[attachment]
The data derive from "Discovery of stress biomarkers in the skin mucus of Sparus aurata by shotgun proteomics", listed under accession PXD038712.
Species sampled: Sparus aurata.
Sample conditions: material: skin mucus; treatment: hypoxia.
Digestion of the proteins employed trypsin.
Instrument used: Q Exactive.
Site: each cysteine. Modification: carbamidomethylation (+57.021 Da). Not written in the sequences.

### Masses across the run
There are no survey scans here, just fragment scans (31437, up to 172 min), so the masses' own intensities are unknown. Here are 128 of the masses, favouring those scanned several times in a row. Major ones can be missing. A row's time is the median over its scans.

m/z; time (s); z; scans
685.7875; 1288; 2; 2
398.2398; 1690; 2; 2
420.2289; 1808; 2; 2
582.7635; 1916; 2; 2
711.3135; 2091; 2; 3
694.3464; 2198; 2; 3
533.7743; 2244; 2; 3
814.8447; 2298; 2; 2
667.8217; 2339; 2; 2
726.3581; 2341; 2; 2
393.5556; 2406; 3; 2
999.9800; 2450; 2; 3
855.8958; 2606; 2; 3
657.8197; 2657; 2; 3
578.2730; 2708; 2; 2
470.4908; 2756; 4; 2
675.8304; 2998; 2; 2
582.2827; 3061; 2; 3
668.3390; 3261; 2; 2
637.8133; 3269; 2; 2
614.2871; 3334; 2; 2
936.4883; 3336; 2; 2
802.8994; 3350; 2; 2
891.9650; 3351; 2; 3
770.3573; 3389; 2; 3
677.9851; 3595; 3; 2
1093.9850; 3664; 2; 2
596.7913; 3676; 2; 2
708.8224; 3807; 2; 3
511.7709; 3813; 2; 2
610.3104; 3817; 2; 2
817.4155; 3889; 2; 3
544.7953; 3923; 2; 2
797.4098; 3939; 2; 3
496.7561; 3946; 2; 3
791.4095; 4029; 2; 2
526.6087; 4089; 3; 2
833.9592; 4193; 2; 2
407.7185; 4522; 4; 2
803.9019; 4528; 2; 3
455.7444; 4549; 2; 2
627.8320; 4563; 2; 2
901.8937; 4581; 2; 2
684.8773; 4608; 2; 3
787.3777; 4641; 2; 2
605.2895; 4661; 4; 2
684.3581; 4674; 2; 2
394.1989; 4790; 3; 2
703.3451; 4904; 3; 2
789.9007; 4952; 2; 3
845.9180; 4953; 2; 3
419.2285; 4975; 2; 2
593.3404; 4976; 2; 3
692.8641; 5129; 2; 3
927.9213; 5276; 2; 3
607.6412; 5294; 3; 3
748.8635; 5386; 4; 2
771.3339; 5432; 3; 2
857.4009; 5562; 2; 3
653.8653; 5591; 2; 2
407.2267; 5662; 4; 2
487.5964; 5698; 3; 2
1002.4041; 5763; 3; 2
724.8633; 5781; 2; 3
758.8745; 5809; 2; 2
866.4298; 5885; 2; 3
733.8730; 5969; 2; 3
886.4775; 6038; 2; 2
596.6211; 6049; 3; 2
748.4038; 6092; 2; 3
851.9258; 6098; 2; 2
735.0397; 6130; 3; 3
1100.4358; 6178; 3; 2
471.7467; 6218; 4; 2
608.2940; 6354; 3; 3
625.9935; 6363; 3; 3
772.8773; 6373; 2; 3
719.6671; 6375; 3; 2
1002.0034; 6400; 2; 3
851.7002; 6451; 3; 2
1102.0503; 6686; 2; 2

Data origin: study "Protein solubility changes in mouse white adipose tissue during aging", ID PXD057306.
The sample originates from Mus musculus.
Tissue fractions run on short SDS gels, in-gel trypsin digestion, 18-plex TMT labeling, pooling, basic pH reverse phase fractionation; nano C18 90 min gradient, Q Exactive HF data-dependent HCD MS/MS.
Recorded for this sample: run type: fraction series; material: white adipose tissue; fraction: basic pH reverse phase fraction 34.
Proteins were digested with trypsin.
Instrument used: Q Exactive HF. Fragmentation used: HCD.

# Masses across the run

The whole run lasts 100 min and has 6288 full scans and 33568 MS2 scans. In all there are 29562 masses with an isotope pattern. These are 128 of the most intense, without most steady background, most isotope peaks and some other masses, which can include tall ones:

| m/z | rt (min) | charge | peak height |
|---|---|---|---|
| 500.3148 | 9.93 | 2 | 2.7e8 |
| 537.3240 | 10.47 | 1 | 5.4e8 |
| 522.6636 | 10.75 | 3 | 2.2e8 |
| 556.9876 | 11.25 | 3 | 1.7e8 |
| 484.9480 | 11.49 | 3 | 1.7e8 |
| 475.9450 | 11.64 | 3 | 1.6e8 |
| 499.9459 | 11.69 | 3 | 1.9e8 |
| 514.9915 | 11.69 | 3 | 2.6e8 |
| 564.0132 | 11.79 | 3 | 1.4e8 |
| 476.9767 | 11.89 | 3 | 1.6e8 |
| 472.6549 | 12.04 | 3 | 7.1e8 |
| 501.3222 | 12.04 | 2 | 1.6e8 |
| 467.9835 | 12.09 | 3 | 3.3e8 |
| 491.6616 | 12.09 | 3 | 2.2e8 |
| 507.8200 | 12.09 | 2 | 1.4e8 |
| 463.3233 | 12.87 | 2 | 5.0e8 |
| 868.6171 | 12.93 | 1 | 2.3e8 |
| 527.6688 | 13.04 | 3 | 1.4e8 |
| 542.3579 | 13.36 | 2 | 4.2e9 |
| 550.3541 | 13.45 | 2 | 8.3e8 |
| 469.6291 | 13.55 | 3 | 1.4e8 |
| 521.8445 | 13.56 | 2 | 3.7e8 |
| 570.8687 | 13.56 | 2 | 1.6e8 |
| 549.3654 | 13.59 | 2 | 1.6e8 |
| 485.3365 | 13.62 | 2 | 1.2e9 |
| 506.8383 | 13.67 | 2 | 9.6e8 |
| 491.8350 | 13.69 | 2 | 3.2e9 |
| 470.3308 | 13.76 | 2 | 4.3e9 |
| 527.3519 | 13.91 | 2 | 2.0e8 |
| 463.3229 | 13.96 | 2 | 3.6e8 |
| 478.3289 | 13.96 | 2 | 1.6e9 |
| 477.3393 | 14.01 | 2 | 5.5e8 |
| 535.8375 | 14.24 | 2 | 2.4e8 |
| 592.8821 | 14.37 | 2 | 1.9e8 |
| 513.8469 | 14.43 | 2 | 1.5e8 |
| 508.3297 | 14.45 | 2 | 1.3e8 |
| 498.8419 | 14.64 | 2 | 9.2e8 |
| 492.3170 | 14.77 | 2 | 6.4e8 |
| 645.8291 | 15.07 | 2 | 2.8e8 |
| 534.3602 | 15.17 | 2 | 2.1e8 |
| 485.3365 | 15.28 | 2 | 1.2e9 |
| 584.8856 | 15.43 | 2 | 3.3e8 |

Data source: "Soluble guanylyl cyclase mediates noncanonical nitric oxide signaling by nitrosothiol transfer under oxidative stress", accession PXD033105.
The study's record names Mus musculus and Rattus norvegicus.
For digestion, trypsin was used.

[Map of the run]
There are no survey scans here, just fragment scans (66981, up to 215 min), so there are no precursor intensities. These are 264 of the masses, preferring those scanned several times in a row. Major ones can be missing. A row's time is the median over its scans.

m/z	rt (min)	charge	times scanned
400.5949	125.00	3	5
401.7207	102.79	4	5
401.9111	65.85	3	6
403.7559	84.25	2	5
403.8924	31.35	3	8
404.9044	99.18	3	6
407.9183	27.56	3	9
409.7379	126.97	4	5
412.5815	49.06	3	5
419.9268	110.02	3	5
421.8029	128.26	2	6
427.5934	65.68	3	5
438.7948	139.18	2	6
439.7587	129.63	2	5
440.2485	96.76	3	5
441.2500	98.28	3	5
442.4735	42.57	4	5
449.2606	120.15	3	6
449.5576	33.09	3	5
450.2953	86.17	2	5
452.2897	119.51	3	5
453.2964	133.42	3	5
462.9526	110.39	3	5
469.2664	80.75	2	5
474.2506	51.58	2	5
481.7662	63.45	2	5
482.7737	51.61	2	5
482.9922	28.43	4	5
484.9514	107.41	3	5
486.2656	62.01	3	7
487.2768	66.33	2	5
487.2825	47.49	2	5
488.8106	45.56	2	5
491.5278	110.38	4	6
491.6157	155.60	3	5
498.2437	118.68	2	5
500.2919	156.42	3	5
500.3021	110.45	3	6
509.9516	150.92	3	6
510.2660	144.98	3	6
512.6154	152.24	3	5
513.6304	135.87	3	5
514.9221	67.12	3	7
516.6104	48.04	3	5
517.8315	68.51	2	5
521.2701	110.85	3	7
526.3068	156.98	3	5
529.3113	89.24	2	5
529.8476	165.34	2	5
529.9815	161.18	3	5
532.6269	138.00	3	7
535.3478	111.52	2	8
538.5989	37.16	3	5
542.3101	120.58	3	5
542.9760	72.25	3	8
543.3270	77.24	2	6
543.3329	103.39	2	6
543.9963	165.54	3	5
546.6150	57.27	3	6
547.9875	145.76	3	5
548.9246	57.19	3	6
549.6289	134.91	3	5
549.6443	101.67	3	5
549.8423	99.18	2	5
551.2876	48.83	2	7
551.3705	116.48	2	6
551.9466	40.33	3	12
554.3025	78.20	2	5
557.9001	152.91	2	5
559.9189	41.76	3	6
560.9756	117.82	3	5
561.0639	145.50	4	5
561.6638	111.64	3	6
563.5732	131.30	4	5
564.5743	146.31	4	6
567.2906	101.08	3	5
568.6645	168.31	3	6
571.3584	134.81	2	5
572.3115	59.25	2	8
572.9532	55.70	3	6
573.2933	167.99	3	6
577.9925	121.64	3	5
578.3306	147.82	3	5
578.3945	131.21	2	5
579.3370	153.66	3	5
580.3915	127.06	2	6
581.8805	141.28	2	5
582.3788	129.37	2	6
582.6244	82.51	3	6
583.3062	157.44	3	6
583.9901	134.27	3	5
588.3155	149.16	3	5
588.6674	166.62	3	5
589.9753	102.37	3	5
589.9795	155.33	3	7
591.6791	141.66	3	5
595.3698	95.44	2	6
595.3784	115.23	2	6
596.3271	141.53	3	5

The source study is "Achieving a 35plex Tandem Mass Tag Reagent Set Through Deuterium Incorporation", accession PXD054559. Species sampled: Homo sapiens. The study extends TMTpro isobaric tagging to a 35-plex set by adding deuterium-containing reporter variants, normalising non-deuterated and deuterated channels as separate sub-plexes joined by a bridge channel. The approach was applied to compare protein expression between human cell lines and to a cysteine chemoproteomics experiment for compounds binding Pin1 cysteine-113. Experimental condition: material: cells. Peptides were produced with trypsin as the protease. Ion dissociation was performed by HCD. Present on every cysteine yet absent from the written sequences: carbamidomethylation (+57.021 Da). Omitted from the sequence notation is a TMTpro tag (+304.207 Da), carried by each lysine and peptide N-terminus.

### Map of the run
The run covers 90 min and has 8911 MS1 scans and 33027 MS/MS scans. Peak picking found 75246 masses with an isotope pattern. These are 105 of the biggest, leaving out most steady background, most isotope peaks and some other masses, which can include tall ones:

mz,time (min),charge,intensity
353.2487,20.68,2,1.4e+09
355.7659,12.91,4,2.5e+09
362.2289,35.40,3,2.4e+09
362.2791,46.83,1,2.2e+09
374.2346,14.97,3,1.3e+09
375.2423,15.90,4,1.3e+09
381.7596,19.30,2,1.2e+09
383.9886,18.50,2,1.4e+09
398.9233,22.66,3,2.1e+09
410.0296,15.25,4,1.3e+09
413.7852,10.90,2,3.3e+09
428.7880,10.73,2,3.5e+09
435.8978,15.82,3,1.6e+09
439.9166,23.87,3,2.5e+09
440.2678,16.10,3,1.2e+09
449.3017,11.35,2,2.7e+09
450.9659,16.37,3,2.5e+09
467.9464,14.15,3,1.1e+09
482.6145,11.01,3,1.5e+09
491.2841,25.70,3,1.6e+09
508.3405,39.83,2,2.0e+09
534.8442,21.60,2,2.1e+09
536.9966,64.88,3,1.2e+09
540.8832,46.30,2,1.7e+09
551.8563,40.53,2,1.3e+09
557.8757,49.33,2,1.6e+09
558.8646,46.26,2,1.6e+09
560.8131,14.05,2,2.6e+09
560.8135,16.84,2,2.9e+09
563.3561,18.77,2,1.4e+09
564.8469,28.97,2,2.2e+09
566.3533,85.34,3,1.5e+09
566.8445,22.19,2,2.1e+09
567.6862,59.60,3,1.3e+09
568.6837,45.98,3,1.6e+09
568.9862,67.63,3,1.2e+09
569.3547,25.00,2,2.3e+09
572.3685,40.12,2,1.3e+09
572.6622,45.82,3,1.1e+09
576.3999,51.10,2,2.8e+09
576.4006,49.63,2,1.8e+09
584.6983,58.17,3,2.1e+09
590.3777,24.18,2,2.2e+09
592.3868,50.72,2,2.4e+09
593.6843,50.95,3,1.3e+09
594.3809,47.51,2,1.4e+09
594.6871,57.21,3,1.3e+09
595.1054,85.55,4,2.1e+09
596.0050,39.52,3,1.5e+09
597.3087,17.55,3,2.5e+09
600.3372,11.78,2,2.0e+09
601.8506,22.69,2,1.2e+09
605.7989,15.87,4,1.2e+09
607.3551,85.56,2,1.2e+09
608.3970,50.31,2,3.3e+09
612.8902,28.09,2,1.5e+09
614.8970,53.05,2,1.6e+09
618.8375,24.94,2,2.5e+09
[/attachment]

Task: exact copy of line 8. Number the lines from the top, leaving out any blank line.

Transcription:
There are no survey scans here, just fragment scans (31437, up to 172 min), so the masses' own intensities are unknown. Here are 128 of the masses, favouring those scanned several times in a row. Major ones can be missing. A row's time is the median over its scans.